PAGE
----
NASA astronaut Rick Mastracchio stands on the International Space Station's robotic arm during an urgent spacewalk to fix the station's vital cooling system.
Two astronauts on the International Space Station are set for a Christmas Eve spacewalk.
NASA astronauts Rick Mastracchio and Mike Hopkins will don their spacesuits and float out into the weightless wonderland of space for another spacewalk to repair the orbiting outpost's critical cooling system Tuesday. This EVA (extra-vehicular activity, or spacewalk) is the second in a series of spacewalks quickly planned after a problem with the vital system arose on Dec. 11.
Originally, NASA officials planned three spacewalks to fix the issue, however, if all goes well during the Christmas Eve EVA, the astronauts should be able to get the system back up and running at full capacity without a third spacewalk. You can watch the full 6.5-hour long spacewalk on SPACE.com via NASA TV. Live coverage starts at 6:15 a.m. EST, and the Christmas Eve spacewalk should start at about 7:10 a.m. EST. [See photos from the first spacewalk]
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"We are not working any possible conjunctions or avoidance maneuvers for a sleigh being pulled by reindeer and occupied by a jolly man with a beard and a red suit over the next two days," NASA spokesman Rob Navias joked of Santa Claus today on NASA TV. "The skies are all clear."
During the first spacewalk on Dec. 21, Hopkins and Mastracchio got ahead of their tasks and removed a faulty pump module in one of the station's two cooling loops, storing it on the outside of the station. Because they jumped ahead of schedule, the spacewalkers completed about two hours worth of tasks designated for the second walk.
For the Christmas Eve spacewalk, Mastracchio and Hopkins will work to install a new pump module to replace the one they removed during the earlier walk. Some non-vital systems have been powered down since the problem began, but the replacement should get the cooling system back up and running, NASA officials have said.
This will be Mastracchio's eighth spacewalk and Hopkins' second. Initially, Mastracchio was going to do his work while attached to the space station's robotic arm throughout the second spacewalk, and Hopkins was going to get to work while attached to the arm during the third. However, because the third spacewalk might be unnecessary, Hopkins will work on the robotic arm while Mastracchio free-floats during the Dec. 24 spacewalk.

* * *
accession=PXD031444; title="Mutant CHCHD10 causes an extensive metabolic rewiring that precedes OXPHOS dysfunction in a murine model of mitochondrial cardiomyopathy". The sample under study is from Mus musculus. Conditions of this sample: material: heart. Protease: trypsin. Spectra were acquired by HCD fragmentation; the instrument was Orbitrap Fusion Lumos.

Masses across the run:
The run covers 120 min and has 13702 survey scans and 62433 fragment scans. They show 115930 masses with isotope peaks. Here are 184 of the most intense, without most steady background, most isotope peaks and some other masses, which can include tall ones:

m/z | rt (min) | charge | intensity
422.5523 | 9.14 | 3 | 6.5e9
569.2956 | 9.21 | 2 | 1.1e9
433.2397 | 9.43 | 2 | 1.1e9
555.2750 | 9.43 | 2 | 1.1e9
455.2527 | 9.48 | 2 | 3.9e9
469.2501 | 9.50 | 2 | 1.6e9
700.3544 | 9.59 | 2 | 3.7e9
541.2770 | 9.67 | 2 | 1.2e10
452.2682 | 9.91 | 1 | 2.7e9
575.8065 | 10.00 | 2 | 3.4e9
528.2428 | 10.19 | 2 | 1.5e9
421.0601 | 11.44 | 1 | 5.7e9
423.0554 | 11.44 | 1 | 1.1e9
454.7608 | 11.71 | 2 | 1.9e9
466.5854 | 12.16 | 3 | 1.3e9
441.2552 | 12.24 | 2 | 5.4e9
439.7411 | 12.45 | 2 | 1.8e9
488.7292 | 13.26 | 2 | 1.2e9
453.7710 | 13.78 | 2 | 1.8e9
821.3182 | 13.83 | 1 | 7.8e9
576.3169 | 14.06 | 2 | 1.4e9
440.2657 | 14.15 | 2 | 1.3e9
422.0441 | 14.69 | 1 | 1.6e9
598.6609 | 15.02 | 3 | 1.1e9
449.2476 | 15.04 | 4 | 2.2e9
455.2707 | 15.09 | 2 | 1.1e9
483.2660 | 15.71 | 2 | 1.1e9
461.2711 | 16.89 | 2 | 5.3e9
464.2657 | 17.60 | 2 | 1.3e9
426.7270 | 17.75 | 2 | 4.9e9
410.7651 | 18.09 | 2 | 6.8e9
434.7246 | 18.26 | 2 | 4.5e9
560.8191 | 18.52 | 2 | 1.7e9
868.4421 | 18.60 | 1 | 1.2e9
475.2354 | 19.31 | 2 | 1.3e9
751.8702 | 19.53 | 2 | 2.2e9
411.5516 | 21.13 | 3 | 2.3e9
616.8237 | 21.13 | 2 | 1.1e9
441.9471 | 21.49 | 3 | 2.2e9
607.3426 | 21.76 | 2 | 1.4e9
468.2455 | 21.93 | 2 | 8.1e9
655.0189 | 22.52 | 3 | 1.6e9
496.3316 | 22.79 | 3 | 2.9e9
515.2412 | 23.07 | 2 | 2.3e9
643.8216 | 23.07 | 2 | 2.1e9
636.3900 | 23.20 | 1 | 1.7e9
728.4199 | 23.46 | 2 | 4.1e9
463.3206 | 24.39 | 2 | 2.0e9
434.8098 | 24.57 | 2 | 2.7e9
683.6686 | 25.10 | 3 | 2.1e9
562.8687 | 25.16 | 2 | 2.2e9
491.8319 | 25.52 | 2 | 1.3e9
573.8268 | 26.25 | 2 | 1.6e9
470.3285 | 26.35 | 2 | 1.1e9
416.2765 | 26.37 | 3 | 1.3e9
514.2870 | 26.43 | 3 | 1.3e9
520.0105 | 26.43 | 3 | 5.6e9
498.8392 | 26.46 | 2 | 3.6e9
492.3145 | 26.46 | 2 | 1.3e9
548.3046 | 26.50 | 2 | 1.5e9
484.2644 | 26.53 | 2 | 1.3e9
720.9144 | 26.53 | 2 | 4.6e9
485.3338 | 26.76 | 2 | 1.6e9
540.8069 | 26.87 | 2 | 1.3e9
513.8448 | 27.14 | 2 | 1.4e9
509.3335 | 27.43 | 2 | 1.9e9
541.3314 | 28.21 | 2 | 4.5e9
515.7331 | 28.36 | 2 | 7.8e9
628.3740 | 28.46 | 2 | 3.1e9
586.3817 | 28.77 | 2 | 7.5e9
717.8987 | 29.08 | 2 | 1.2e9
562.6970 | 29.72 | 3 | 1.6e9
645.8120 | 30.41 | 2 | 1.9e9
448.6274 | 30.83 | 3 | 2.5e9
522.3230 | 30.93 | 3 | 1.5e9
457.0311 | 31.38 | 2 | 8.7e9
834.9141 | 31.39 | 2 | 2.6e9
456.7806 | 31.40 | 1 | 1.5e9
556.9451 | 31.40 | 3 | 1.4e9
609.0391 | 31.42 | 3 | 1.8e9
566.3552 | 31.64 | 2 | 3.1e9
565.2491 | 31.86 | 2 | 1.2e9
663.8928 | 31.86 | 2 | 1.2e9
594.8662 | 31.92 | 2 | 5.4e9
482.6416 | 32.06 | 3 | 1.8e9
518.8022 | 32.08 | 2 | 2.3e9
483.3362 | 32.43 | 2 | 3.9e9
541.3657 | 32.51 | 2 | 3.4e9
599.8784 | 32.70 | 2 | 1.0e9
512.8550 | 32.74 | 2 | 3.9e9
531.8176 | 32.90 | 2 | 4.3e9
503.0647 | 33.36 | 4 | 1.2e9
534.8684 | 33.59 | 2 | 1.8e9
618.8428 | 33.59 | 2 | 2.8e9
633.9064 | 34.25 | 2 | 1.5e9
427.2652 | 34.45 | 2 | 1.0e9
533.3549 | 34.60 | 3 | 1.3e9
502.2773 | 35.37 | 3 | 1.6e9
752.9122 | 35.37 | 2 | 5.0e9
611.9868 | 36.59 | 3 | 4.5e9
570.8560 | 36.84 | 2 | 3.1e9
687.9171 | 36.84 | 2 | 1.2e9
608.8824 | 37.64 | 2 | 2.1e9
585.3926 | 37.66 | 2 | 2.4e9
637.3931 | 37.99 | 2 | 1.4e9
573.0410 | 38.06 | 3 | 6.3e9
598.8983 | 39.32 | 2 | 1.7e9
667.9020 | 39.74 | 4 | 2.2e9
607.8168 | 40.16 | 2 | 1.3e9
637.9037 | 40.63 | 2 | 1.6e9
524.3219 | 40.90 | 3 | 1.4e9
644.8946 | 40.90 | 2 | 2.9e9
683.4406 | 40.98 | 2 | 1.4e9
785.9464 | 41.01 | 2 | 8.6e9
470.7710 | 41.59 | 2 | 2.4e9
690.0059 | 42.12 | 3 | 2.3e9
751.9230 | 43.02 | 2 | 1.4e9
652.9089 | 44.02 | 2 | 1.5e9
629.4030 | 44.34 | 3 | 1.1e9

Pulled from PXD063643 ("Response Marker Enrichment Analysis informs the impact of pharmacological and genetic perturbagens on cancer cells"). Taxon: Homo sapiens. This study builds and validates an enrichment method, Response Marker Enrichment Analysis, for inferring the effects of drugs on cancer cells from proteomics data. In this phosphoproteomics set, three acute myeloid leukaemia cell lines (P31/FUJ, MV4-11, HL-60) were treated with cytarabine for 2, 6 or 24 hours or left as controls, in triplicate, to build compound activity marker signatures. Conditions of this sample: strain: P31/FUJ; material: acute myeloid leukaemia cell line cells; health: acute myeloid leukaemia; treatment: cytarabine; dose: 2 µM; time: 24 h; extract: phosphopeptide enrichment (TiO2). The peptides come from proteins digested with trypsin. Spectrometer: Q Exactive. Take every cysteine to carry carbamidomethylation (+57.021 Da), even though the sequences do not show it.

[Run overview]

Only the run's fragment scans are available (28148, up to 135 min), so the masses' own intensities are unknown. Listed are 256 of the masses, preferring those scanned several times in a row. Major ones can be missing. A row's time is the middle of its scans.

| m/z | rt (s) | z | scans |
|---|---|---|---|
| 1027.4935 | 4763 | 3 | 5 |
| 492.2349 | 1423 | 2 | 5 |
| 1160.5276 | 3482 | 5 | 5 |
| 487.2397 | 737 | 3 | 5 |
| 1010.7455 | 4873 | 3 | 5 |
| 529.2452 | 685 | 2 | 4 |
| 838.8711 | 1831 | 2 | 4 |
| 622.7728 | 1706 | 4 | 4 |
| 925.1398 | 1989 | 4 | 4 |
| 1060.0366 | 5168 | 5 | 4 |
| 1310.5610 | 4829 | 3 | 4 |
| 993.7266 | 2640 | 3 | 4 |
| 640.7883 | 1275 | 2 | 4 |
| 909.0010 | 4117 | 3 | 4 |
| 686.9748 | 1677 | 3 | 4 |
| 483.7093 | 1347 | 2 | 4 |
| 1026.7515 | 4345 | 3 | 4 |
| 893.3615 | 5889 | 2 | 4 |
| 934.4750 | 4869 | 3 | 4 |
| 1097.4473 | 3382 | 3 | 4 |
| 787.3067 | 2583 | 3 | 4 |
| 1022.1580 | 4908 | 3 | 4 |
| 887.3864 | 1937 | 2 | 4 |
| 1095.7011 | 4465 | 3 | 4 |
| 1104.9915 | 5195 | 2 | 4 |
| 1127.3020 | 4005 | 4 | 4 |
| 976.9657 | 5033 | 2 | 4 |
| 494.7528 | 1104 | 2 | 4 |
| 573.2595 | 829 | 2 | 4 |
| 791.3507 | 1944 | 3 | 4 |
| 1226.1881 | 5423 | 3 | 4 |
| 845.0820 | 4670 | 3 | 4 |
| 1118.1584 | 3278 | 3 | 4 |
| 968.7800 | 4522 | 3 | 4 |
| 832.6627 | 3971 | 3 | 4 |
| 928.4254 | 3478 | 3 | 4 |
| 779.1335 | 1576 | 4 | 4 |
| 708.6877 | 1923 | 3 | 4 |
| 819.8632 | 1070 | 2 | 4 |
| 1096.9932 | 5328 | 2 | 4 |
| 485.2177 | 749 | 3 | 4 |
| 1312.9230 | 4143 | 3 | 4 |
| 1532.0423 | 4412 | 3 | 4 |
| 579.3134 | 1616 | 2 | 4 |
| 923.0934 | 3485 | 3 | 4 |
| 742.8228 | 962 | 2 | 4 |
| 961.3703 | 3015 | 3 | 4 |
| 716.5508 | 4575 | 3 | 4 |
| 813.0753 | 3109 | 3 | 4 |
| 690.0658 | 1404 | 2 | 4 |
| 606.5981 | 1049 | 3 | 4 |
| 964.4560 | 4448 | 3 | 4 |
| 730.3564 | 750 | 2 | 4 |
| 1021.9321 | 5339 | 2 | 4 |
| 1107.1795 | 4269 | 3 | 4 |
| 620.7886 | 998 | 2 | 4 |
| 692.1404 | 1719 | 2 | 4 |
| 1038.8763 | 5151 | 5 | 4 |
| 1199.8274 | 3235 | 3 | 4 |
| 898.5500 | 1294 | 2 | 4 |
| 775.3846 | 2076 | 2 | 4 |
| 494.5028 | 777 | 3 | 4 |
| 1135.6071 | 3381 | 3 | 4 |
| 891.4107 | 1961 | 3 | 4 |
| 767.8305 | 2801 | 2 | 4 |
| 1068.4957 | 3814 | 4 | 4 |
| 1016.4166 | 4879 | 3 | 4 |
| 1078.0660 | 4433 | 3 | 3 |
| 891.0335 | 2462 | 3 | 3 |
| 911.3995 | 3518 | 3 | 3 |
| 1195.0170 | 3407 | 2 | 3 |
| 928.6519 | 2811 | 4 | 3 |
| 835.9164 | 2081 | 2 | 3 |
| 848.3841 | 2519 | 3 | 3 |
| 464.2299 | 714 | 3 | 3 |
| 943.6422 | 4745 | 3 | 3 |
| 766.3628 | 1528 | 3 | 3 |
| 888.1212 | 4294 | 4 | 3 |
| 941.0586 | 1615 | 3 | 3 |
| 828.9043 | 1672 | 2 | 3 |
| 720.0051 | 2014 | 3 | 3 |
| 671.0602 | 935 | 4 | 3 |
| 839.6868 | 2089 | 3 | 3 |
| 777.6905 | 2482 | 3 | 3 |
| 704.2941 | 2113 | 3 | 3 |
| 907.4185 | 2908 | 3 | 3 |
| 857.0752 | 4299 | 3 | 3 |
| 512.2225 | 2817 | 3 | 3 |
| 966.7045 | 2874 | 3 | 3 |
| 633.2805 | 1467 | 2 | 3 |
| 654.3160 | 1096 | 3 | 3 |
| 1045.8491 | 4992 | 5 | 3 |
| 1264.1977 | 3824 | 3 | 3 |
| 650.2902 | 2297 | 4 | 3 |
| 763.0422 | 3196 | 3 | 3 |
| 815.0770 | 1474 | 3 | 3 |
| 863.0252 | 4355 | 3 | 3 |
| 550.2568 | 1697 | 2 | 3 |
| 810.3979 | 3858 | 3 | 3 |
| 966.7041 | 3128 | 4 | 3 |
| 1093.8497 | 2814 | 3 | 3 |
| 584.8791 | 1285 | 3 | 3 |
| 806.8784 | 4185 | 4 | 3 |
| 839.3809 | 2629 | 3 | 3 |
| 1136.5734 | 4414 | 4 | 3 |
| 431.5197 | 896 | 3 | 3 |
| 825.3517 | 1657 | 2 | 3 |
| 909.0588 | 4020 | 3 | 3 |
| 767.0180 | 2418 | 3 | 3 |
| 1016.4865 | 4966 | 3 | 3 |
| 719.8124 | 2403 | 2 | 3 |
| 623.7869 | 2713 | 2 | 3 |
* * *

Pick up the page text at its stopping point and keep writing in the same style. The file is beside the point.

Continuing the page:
NASA/Mike Hopkins (@AstroIllini)
NASA astronaut Mike Hopkins looks to the camera during his first spacewalk on Dec. 21, 2013.
"Because it's apparent now that we'll be able to get most all of our critical objectives done on our next EVA — which is going to be tomorrow — there was some thought from both the crew and from the ground here that it would be good to get Mike [Hopkins] some experience flying in the arm," NASA's Judd Frieling, lead flight director for the station's Expedition 38 crew, said. "We went ahead and swapped roles between the crewmembers."
The Christmas Eve spacewalk was initially scheduled for Monday, Dec. 23, but after water may have entered Mastracchio's suit when he returned to the airlock after the Dec. 21 EVA, NASA decided to delay the second spacewalk an extra day.
The water issue is not related to the frightening incident that caused water to flood European Space Agency astronaut Luca Parmitano's spacesuit during a spacewalk in July, space agency officials said, but Mastracchio will be not be wearing that spacesuit on the second EVA.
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"We're going to dry that [Mastracchio's spacesuit] out properly," Frieling said. "It'll probably take on the order of a week to get that properly dried out, but there's no expectation that suit will be a 'no go' indefinitely."
The spacewalks delayed the first official cargo mission of aerospace firm Orbital Sciences' unmanned Cygnus spacecraft. The robotic spacecraft was scheduled to launch toward the International Space Station on Dec. 19, but that liftoff will not occur before Jan. 7, 2014, NASA officials have said.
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New York City, posted on April 23, 2013. Cmdr. Chris Hadfield tweets: Incredibly clear, before the trees have filled with leaves. (Chris Hadfield/NASA)